We have been duly warned about what can happen if “we the people” lose confidence — and no one said this more starkly than Franklin Roosevelt. In 1938, he told Congress: “The liberty of a democracy is not safe if the people tolerate the growth of private power to a point where it becomes stronger than their democratic state itself. That, in its essence, is fascism.”
Note these four words: “if the people tolerate.”
Roosevelt reminds us that there is nothing inevitable here. If fear of our own powerlessness is blocking us, we can prove ourselves wrong. We can choose to no longer tolerate the ongoing assault on democracy.
We can discover that fear is not a stop sign. It can be a source of energy that we can use as we choose. (When fear sends my heart pounding, I reframe it as “inner applause” cheering me on . . . and sometimes it works!)
This is a lot easier when we team up — just as millions of courageous Americans are discovering, as today they step out together to demand deep, systemic reforms. With democracy itself — necessary to tackle all of today’s threats — at stake, many are saying no to 40 years of denigrating the role of government and instead are demanding it become a tool to “promote the general welfare,” as our Constitution’s preamble defines the very purpose of our nation.
Perhaps for the first time in our history, Americans motivated by a range of passions — from race to climate to food — are joining in a “movement of movements” for democracy itself. Its goal? Reforms ranging from protection of voting rights to removing the corrupting influence of money in politics. A sign of this awakening is the Democracy Initiative, which was founded in 2013 and now has 72 member organizations representing 45 million Americans. On board is Food and Water Watch, challenging our increasingly monopolized food system that threatens the health of our land and its people.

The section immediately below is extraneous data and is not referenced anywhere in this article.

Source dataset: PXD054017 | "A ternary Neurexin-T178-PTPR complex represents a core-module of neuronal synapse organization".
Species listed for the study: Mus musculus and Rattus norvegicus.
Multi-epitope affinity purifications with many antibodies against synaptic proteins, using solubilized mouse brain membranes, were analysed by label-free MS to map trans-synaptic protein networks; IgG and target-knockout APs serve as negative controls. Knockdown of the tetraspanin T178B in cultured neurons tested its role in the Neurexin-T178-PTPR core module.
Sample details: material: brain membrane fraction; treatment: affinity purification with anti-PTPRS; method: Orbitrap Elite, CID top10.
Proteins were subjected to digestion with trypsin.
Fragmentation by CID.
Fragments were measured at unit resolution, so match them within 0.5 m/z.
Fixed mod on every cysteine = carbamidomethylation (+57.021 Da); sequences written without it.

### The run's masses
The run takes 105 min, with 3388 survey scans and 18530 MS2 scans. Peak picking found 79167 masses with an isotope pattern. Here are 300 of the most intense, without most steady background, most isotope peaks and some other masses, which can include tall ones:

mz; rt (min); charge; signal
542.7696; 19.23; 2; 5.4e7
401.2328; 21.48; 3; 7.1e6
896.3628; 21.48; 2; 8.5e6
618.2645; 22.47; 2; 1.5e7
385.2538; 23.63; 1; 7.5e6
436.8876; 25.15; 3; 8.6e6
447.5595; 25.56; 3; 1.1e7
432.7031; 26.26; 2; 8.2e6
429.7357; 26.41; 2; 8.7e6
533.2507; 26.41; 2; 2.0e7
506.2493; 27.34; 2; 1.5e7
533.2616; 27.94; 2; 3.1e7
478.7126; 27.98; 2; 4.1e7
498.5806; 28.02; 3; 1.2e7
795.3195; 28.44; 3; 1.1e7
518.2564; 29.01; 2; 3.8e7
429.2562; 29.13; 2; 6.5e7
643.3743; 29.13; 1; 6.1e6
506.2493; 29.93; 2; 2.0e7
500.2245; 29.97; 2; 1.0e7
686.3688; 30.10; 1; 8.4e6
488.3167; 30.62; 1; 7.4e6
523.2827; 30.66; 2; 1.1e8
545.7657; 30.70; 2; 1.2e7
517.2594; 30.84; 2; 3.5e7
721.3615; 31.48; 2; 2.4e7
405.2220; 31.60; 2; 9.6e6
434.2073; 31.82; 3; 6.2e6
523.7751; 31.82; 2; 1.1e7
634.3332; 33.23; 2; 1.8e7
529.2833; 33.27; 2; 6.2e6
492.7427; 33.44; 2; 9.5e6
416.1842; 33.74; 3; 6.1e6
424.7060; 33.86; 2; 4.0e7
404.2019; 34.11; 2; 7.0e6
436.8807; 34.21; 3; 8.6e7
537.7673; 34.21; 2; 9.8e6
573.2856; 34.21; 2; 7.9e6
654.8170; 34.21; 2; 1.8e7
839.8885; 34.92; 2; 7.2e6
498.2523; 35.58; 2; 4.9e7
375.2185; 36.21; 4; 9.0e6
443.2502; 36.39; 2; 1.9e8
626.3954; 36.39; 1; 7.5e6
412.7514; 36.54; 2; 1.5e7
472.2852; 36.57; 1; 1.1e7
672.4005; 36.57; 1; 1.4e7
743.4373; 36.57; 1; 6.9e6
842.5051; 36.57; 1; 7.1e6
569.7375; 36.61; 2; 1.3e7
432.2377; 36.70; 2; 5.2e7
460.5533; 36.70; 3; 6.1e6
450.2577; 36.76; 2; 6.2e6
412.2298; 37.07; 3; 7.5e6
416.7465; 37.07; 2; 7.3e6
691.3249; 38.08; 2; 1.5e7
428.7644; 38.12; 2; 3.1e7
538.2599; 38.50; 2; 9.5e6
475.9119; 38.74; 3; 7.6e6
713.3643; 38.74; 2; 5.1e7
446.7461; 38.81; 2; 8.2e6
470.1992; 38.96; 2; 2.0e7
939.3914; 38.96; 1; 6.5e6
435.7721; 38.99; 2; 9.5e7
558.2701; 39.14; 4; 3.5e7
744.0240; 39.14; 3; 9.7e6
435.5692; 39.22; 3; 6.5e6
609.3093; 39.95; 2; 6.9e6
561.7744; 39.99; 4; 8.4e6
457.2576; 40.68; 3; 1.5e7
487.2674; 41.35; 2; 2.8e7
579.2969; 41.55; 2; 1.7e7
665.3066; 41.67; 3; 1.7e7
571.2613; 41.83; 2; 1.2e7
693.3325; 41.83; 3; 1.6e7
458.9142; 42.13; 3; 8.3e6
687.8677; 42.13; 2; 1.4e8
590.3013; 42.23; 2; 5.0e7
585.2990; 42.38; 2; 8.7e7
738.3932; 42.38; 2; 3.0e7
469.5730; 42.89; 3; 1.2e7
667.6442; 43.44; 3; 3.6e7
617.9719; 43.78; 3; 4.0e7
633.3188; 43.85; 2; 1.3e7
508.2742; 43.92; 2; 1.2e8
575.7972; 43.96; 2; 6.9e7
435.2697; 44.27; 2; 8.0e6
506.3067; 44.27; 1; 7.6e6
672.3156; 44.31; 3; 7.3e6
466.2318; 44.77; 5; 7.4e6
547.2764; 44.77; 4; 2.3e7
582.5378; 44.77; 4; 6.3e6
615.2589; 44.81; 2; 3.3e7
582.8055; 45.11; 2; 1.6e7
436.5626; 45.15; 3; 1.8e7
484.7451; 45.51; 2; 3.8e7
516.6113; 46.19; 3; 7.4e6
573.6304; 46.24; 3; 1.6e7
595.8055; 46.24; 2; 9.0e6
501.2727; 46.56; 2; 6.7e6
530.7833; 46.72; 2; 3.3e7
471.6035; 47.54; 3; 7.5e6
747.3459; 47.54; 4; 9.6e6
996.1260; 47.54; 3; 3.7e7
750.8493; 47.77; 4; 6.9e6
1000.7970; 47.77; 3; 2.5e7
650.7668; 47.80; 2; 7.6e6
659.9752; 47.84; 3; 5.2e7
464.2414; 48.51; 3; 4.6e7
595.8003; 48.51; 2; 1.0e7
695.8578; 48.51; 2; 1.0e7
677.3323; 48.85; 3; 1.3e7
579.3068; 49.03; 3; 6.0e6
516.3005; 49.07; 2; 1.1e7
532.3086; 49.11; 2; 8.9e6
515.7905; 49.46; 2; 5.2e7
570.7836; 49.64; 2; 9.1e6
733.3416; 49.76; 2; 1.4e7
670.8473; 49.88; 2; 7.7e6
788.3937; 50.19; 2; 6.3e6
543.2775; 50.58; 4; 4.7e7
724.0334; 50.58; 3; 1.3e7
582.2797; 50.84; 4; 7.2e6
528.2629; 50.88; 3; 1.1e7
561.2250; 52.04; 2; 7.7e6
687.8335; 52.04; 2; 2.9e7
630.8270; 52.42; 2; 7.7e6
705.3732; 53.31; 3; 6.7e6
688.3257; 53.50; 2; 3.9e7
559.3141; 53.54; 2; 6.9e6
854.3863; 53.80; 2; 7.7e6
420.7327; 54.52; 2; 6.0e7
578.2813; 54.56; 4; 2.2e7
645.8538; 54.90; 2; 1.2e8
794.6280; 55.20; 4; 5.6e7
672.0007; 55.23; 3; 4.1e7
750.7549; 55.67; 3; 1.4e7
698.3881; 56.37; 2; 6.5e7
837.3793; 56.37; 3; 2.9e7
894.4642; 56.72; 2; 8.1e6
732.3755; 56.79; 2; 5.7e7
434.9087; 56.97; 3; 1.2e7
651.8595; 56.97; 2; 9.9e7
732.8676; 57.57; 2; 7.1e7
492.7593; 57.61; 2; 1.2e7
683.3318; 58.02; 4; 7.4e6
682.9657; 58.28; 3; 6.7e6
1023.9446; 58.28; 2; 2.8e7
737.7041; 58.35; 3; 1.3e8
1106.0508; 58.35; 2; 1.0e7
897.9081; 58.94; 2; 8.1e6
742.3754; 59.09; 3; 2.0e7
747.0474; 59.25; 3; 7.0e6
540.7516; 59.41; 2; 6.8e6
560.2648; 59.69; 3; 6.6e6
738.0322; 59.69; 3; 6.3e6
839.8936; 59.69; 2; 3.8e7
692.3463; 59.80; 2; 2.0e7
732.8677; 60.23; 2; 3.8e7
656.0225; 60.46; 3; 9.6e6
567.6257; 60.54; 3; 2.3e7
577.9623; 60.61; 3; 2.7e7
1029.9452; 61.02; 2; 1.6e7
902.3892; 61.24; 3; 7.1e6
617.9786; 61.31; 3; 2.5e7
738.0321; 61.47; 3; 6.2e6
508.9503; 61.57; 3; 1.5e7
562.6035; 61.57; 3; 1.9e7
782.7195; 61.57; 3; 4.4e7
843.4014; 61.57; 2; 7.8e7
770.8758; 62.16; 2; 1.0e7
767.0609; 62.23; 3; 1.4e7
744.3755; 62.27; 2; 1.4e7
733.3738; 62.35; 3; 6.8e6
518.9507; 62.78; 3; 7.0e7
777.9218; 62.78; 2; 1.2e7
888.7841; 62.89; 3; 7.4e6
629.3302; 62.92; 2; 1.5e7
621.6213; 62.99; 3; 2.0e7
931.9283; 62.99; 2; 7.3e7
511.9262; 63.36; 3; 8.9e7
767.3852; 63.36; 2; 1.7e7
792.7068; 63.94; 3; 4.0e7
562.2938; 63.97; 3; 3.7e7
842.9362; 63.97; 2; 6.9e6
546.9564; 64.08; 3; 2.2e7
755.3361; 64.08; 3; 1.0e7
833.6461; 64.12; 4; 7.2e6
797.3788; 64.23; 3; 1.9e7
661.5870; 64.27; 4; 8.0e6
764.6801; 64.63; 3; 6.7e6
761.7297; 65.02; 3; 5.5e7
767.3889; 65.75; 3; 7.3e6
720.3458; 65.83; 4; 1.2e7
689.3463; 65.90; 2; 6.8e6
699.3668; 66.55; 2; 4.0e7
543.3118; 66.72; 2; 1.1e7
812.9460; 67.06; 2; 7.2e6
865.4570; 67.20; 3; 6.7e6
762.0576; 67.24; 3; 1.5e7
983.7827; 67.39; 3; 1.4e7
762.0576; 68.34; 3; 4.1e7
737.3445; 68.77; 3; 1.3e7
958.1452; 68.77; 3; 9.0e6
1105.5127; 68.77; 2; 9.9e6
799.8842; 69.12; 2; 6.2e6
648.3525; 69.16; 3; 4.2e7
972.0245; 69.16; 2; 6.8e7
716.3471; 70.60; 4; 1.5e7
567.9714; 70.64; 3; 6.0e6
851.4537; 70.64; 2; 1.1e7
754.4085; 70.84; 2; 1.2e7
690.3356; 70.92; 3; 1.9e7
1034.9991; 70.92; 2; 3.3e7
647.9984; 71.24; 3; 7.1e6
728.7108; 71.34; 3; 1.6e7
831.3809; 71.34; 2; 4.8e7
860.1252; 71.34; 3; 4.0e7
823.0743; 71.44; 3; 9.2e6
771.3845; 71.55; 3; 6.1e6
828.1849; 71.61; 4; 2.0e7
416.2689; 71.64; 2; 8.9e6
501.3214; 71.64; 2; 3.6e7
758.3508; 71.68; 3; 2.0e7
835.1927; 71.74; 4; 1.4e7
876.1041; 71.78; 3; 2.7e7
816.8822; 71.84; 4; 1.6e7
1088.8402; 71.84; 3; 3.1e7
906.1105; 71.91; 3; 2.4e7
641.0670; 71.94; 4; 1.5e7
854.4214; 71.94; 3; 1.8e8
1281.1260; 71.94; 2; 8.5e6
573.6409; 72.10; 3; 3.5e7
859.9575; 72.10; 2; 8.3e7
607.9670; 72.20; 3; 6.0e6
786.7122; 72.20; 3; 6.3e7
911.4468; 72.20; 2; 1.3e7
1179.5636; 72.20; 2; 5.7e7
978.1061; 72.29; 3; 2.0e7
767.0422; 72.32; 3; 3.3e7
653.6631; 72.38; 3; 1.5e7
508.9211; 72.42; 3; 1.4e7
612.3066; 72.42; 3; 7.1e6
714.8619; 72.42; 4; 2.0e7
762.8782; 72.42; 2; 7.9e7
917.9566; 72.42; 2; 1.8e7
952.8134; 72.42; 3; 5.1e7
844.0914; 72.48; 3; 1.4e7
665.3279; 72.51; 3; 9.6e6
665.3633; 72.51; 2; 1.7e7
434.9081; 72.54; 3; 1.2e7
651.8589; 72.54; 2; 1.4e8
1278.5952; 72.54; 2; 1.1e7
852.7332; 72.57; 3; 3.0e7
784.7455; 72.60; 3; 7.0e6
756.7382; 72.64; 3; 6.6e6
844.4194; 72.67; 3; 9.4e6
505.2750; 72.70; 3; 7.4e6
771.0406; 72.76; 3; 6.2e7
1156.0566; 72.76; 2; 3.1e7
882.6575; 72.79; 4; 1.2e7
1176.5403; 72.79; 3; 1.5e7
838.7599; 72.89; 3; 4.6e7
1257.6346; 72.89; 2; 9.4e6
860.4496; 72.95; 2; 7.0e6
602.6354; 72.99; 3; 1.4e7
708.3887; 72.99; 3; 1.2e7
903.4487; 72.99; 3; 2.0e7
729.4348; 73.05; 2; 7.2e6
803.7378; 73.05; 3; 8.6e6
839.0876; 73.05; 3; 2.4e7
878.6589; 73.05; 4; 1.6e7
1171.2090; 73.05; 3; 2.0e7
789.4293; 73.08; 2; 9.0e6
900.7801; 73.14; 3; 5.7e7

In this moment of multiple threats, our future depends on everyday Americans moving from fear to empowerment, ensuring what FDR called “the liberty of democracy.”
Frances Moore Lappé, cofounder of the Small Planet Institute in Cambridge, has written or co-authored 19 books about food, democracy, and the environment, including “Diet for a Small Planet,” published in 1971. Her most recent book is “Daring Democracy: Igniting Power, Meaning, and Connection for the America We Want,” with Adam Eichen.